As quickly as Uber has grown, it's hardly been easy street for the startup. The car-booking service has faced massive protests from cabbies in Europe. It's been the target of lawsuits and regulatory scrutiny in the U.S. And it now finds itself in a race to hire drivers, dangling $1,000 bonuses to lure them away from rivals.
Amid all of that, Bill Maris, the managing partner of Google Ventures, which is an investor in Uber, said the long-term market value of the company could be “$200 billion or more.”
For context, that’s roughly the market value of Toyota.
Maris, who founded the venture capital arm of Google in 2009, said he “was pounding the table” in enthusiasm for investing in Uber this year, similar to last year.
Google Ventures re-invested in the San Francisco-based company this year when it raised $1.2 billion at a $17 billion valuation, after it led last year’s funding of $258 million at a valuation of $3.5 billion. Uber is now in more than 140 cities globally.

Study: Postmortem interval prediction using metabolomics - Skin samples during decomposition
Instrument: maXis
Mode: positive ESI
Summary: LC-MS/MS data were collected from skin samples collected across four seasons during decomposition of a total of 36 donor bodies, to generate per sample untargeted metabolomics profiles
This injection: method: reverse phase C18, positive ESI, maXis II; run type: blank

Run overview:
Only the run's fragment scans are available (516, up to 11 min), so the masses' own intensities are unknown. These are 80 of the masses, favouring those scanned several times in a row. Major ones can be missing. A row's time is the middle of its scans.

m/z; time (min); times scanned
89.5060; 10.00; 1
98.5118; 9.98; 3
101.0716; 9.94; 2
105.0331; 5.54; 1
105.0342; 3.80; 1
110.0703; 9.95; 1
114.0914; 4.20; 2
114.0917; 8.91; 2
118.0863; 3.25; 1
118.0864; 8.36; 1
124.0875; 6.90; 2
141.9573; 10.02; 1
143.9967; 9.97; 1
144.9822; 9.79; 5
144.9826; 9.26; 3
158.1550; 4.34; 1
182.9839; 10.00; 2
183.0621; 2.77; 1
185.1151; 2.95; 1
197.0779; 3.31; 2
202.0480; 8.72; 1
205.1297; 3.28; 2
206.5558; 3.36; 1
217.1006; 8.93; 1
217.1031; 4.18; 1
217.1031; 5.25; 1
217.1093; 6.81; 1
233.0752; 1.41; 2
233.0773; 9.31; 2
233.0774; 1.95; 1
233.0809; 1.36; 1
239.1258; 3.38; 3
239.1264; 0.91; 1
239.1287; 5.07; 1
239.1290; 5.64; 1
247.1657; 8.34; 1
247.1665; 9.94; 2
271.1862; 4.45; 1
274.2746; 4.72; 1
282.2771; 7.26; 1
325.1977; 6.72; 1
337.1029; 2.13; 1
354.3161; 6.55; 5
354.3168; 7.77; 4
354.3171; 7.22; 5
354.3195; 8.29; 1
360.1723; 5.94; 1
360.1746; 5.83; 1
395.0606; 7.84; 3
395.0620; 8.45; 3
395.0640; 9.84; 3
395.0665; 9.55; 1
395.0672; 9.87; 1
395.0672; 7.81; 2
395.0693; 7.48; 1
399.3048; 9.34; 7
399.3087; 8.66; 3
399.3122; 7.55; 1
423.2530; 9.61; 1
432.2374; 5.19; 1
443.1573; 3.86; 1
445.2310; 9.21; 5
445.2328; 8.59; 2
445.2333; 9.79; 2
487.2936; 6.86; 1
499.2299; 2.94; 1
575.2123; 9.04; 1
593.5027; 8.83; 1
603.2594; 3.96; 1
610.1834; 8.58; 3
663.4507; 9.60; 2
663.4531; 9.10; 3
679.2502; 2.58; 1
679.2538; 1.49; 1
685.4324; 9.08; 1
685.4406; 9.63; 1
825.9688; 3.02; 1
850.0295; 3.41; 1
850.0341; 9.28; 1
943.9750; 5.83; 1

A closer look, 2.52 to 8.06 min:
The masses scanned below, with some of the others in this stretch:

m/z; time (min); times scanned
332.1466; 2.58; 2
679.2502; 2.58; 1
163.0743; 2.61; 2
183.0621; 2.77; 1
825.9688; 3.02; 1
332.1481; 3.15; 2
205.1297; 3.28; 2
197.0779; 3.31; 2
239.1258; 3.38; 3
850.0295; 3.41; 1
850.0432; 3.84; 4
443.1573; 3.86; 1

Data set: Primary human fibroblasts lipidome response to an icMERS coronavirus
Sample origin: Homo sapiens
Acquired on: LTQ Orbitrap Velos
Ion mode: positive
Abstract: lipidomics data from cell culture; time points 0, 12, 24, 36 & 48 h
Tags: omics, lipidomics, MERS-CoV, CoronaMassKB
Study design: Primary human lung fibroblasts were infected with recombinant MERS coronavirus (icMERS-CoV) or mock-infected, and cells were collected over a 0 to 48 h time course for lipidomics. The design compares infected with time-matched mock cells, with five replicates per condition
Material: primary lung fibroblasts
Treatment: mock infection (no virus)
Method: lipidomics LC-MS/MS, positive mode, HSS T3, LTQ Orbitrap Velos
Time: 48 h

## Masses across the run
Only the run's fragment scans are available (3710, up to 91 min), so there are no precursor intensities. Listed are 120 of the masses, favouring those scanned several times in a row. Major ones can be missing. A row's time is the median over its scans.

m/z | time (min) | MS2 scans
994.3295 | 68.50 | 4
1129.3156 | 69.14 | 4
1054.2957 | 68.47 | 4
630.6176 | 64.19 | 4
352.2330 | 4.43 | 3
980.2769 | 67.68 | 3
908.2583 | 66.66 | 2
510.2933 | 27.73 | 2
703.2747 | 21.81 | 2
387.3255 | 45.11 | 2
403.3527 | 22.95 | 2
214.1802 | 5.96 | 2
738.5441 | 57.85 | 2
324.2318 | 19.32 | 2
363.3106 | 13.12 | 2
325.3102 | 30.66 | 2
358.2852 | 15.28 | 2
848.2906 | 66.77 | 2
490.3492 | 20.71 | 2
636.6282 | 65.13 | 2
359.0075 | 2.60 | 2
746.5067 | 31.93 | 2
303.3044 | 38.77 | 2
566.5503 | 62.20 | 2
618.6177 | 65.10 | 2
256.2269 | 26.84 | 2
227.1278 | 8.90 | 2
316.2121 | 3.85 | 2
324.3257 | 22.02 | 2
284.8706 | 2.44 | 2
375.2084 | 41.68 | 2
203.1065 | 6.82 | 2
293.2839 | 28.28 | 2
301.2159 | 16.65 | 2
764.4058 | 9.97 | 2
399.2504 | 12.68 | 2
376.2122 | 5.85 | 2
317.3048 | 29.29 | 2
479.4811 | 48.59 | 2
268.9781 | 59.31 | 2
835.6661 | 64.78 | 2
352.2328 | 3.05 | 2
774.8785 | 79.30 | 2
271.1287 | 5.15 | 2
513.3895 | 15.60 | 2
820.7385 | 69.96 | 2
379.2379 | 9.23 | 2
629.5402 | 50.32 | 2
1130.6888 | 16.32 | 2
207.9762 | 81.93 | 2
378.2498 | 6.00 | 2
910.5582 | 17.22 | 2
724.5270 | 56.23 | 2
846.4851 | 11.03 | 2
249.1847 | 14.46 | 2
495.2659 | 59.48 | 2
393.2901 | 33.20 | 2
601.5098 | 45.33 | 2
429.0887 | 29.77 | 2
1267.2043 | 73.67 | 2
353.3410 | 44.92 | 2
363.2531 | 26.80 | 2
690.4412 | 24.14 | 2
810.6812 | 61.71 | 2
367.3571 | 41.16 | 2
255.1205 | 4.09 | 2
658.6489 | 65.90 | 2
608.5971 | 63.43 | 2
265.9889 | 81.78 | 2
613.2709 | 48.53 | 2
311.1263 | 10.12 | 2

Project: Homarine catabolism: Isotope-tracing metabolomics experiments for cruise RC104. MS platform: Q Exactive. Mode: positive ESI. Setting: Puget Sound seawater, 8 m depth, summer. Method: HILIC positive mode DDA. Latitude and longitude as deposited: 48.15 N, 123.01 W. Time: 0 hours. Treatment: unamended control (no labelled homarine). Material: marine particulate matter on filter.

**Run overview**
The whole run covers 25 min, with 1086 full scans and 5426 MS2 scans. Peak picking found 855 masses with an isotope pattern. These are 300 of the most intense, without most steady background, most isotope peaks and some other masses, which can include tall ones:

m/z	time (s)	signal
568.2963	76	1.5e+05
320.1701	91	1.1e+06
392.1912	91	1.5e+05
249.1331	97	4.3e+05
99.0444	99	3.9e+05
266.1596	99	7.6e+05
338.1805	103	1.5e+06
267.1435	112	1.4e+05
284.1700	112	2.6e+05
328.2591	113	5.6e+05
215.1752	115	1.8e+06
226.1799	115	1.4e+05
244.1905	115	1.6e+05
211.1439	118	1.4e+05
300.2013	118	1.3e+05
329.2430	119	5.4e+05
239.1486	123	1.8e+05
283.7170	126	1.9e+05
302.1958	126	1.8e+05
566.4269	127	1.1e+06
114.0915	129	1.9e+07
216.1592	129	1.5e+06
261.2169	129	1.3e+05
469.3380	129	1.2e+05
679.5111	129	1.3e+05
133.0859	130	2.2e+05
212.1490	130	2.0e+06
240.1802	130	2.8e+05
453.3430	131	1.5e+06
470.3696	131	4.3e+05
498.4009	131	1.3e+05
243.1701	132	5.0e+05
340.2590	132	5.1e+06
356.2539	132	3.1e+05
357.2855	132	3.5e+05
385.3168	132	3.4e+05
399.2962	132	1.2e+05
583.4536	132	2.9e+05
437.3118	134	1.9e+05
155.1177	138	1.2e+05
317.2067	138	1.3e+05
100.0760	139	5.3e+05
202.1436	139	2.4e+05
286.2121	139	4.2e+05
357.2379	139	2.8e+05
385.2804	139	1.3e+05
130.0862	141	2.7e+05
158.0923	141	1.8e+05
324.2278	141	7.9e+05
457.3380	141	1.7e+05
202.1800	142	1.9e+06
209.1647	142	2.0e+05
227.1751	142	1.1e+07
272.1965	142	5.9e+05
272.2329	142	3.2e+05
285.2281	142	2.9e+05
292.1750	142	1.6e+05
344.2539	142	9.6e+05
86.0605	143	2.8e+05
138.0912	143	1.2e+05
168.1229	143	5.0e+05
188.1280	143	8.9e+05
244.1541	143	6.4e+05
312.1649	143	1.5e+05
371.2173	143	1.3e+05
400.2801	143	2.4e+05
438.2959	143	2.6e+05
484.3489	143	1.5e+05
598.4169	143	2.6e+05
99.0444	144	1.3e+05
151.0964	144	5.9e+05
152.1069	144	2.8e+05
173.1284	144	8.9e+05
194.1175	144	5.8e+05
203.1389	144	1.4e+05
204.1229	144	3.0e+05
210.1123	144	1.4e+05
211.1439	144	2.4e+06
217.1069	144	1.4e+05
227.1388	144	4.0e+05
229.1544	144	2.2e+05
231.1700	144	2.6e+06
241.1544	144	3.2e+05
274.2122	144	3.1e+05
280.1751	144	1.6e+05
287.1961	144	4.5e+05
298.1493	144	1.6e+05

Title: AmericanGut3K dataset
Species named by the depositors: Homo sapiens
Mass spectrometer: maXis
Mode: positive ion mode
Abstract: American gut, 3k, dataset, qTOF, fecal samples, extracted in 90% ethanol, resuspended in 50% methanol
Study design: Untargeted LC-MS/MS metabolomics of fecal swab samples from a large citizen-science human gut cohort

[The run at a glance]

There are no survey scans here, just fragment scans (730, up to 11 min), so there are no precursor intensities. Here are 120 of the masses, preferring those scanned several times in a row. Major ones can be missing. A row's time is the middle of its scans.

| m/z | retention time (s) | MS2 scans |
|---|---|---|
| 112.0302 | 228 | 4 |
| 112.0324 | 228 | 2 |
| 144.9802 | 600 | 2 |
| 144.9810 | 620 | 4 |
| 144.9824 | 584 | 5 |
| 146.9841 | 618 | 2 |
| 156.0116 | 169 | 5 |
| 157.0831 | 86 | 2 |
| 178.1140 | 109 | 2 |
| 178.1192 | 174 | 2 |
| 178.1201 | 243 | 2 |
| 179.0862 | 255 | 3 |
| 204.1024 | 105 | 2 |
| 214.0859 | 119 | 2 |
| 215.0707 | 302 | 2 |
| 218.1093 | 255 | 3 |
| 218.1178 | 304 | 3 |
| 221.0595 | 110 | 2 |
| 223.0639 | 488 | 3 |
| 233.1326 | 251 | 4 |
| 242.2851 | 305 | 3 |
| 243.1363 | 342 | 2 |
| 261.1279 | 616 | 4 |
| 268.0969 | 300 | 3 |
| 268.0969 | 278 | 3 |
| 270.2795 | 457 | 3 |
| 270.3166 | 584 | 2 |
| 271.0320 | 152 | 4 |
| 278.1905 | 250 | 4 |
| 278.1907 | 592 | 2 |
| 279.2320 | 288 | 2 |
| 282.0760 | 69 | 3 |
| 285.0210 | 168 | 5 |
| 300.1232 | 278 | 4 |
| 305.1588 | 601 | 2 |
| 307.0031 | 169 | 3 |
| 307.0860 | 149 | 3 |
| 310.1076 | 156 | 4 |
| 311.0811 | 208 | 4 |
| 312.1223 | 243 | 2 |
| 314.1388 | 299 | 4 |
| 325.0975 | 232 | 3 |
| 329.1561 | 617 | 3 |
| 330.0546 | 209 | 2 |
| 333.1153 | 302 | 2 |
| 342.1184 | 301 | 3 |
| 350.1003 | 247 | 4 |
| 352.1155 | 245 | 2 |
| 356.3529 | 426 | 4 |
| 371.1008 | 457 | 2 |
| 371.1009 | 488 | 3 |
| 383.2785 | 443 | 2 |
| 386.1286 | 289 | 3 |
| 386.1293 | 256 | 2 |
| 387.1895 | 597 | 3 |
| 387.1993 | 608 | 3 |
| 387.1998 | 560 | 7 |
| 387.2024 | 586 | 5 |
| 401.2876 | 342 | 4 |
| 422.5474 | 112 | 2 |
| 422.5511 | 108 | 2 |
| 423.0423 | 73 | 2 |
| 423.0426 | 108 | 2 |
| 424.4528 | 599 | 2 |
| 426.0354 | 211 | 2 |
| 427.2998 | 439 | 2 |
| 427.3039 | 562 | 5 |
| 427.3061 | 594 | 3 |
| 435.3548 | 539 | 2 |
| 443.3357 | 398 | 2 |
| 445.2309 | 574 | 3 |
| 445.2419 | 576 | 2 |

“I am confident in Travis and his team,” Maris told Bloomberg News in an interview at Fortune’s Brainstorm Tech conference in Aspen, Colorado. “His vision is huge and he has showed he can execute,” Maris said of Uber’s co-founder Travis Kalanick.
As Uber disrupts the transportation market around the world, it's also experimenting with delivery services and could become a huge logistics company with a market value of $200 billion or more, said Maris.
“It’s an incredibly creative team -- their growth shows they are clearly onto something,” he said of Uber. But Maris also warned that, like any startup, "it could also go down to zero.”
Google Ventures has $1.5 billion under management with investments in about 250 technology companies, from health care to consumer Internet. Twenty of its portfolio companies have either gone public, such as RetailMeNot, or were acquired, such as Nest Labs.
Asked about a bubble in technology valuations, Maris said: “It’s inevitable the market is going correct by 20 percent, this year or next. The business cycle is a fact of life.”
Aside from transportation, Maris said Google is also looking at education, manufacturing and 3D printing.